Friday, September 15, 2017

Stories and Teaching

As Fall arrives, and school gets cranking again, our little church restarts its education program...and for the adults, that means diving back in to reading.

A couple of years back, our denomination decided that pastors should be called "Teaching Elders," which had historically been the title for the folks who got up and preached on Sunday.  This distinguished us from the "Ruling Elders," who did pretty much everything else to make the church go.  That decision didn't stick, because it confused people.  "A teachity what?  You do what?  Is that even a job? "

And so we went back to being Ministers...or just plain ol' "pastors," but the idea remained.  The job of the Presbyterian pastor is to preach and teach, and so I'm once again stepping up

The class for this Fall Semester at PPC?  A slow, sustained, six week reading of The Screwtape Letters by C.S. Lewis.  I'm a huge fan of Lewis.  I have been ever since I was young and wandering the green fields of Narnia in my imagination.  Although I really appreciate his essays and his reflections on the Christian life (Mere Christianity is brilliant, and A Grief Observed so powerfully poignant), it's his storytelling that really sets him apart as a teacher of the faith.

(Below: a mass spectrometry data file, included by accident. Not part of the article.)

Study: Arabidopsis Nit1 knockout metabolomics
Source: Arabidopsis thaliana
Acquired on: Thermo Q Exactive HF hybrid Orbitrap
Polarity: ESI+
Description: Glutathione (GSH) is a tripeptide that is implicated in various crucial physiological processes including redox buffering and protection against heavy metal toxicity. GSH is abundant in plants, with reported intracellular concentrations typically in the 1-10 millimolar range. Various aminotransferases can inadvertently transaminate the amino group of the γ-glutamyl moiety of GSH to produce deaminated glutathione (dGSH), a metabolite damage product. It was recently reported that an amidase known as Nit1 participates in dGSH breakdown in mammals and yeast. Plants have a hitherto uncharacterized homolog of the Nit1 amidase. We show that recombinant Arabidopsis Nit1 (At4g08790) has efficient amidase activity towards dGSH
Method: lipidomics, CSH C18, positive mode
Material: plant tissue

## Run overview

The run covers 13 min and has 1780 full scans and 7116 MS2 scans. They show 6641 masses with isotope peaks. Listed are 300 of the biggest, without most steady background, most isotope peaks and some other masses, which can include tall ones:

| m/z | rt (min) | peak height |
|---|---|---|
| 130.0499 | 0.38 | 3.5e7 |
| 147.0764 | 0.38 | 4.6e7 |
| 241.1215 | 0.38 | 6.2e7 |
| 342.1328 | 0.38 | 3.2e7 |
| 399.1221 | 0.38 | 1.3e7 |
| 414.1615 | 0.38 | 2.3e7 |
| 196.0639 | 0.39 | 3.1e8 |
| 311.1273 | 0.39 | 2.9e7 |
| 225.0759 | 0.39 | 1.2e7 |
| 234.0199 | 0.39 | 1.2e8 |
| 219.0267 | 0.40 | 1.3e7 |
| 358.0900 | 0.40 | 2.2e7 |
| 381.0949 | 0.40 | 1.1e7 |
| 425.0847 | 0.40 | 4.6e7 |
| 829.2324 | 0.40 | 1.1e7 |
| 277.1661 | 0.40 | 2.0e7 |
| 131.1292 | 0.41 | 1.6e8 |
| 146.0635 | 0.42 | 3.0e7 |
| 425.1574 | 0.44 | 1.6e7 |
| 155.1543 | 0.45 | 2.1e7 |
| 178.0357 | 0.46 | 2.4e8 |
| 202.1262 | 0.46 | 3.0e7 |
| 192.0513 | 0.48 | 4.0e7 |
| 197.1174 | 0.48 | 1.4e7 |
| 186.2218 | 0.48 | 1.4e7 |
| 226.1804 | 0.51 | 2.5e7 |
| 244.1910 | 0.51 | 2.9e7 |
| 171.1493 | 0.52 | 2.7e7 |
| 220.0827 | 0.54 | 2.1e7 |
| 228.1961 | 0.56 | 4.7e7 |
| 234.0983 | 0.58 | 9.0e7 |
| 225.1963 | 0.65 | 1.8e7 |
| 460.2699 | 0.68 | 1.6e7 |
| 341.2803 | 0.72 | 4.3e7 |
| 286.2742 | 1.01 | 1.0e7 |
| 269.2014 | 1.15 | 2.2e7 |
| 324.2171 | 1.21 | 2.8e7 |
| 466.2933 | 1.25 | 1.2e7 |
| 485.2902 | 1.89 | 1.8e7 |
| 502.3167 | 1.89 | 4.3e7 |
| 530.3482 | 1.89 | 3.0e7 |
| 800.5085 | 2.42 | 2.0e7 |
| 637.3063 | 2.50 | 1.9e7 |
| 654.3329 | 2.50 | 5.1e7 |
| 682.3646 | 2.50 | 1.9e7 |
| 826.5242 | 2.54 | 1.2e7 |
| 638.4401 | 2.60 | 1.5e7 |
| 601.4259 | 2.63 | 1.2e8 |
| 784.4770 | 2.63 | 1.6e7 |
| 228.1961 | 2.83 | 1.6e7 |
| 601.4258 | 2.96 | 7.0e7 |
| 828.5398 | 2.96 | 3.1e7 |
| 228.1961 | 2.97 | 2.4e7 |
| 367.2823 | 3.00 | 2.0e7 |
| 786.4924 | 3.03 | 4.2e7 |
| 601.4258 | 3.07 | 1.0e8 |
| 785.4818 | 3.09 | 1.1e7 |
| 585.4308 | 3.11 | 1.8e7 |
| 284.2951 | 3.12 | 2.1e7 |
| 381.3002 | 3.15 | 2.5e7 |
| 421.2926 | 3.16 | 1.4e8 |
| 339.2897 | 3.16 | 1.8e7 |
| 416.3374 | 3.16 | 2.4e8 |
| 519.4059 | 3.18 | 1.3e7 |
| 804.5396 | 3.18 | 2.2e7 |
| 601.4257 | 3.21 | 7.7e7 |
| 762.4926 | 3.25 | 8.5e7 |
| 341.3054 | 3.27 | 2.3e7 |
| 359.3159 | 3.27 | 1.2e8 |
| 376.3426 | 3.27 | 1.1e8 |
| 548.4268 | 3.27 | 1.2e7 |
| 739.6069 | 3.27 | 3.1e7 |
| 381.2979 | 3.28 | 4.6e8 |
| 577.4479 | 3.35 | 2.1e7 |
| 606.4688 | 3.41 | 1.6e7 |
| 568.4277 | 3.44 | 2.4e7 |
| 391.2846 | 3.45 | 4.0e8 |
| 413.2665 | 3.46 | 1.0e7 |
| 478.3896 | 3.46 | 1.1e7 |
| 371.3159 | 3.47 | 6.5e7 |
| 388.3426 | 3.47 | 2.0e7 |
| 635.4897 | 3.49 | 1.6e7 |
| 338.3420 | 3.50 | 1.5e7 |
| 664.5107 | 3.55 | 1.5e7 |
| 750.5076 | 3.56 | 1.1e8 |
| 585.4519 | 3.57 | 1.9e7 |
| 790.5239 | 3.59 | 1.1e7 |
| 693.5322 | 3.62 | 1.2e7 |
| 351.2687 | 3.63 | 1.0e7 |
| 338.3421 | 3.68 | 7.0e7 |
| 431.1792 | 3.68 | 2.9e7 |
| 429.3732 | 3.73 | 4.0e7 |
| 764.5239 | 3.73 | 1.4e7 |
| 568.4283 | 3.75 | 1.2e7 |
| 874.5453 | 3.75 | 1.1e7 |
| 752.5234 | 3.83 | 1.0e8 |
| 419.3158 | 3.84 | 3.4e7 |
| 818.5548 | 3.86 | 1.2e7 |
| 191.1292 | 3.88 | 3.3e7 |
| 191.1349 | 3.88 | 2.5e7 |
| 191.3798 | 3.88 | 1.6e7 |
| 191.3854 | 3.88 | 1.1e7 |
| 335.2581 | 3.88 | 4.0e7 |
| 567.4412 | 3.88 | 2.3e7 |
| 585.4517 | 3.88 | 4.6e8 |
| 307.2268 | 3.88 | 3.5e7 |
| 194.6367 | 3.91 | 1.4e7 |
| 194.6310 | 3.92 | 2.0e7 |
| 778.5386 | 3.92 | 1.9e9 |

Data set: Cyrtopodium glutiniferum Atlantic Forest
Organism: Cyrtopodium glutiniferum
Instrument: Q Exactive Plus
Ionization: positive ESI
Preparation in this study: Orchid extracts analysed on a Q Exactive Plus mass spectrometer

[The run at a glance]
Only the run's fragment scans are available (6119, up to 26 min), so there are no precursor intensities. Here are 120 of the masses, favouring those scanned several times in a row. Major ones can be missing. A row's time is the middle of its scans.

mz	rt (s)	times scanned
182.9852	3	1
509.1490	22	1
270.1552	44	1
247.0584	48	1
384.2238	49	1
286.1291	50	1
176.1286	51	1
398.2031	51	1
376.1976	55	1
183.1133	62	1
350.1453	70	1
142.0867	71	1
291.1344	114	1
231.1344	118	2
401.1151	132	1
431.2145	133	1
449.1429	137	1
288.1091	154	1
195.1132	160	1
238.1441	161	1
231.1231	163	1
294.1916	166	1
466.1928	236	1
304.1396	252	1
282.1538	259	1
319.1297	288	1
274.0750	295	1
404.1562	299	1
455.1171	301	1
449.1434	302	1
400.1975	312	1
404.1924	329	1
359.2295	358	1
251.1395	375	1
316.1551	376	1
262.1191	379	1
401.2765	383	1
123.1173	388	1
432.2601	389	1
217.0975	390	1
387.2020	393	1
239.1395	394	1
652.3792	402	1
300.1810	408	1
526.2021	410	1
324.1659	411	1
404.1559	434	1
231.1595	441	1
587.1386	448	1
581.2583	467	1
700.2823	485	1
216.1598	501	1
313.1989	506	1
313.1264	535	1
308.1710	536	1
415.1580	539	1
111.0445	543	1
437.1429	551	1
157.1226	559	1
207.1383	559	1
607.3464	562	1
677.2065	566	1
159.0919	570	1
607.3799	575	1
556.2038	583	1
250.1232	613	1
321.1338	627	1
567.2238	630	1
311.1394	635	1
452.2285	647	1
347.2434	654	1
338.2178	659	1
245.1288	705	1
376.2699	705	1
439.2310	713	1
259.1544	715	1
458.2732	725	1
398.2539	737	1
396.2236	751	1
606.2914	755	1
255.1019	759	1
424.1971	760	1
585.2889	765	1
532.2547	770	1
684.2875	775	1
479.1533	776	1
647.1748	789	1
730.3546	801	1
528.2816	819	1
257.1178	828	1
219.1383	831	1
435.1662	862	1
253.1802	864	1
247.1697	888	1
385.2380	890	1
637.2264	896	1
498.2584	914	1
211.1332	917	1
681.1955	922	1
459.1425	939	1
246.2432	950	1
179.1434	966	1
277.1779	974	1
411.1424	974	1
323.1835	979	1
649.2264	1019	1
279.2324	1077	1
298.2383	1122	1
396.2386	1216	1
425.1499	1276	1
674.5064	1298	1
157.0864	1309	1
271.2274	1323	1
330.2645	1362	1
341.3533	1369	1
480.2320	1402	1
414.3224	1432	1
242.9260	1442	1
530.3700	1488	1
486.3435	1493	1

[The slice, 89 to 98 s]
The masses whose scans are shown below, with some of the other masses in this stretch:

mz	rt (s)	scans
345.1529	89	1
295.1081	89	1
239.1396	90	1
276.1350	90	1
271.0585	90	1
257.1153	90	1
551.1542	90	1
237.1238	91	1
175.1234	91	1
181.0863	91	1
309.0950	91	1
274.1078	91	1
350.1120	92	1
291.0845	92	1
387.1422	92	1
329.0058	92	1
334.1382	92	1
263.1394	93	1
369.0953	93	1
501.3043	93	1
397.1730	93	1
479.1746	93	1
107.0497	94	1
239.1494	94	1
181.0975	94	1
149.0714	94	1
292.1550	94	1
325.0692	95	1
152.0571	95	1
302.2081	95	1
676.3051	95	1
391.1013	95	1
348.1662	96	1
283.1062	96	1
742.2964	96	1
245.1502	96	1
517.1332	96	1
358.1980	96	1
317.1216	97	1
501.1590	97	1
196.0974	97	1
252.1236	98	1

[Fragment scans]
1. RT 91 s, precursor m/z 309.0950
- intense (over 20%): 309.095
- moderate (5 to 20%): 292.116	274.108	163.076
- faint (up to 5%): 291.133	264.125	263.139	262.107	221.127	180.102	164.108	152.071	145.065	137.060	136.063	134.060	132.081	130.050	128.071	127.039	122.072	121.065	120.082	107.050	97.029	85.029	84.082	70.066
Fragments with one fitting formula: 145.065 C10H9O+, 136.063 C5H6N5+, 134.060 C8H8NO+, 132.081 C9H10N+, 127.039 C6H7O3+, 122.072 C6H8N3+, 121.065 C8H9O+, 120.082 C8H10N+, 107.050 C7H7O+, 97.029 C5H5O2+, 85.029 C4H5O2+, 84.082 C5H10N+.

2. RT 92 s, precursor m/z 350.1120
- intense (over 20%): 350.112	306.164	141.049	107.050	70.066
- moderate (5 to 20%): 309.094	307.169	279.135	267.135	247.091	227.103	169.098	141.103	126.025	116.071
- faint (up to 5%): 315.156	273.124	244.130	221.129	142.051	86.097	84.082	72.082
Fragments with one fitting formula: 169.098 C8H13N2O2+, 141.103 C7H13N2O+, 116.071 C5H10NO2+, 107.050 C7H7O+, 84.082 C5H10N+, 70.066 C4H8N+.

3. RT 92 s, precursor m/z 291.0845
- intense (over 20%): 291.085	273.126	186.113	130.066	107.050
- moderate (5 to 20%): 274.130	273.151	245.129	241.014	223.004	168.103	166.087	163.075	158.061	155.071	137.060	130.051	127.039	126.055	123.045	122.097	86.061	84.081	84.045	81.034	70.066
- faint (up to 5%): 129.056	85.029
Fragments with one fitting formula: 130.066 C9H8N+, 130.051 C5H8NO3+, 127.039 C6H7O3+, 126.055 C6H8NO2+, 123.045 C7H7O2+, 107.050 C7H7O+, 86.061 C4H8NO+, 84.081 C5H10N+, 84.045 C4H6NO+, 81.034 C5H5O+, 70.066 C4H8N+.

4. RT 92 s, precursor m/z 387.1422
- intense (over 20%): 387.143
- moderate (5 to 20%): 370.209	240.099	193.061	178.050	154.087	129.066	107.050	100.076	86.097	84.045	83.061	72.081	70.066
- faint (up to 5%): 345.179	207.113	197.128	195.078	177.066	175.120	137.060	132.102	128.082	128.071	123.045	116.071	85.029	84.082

Screwtape is a fine example.  What Lewis is attempting in this book is nothing more than an exploration of the heart of human sinfulness.   Questions about the nature of truth, the ground of human resentments and angers, and our desire for power and control?  They're heavy, heavy stuff.  So heavy, in fact, that it'd be a little difficult getting human beings to wade through them.

But instead of just walloping us over the head with theology, Clive Staples Lewis gets creative.  He tells us a story, guiding us through the life and struggles of a young man whose life is being shaped by the inputs of his "guardian demon," an inexperienced young servant of darkness who's struggling to claim that soul for Hell.  We don't hear the voice of Wormwood...just the reactions and guidance of his Uncle Screwtape, an experienced senior demon who has risen high up in Hell's bureaucracy (because of course Hell has bureaucracy.)

What could have been tedious suddenly becomes mischievous, and by wrapping up some hard-hitting insights into humanity in an elegantly crafted story, Lewis finds a better way to teach.

As, or so I seem to recall, did Jesus.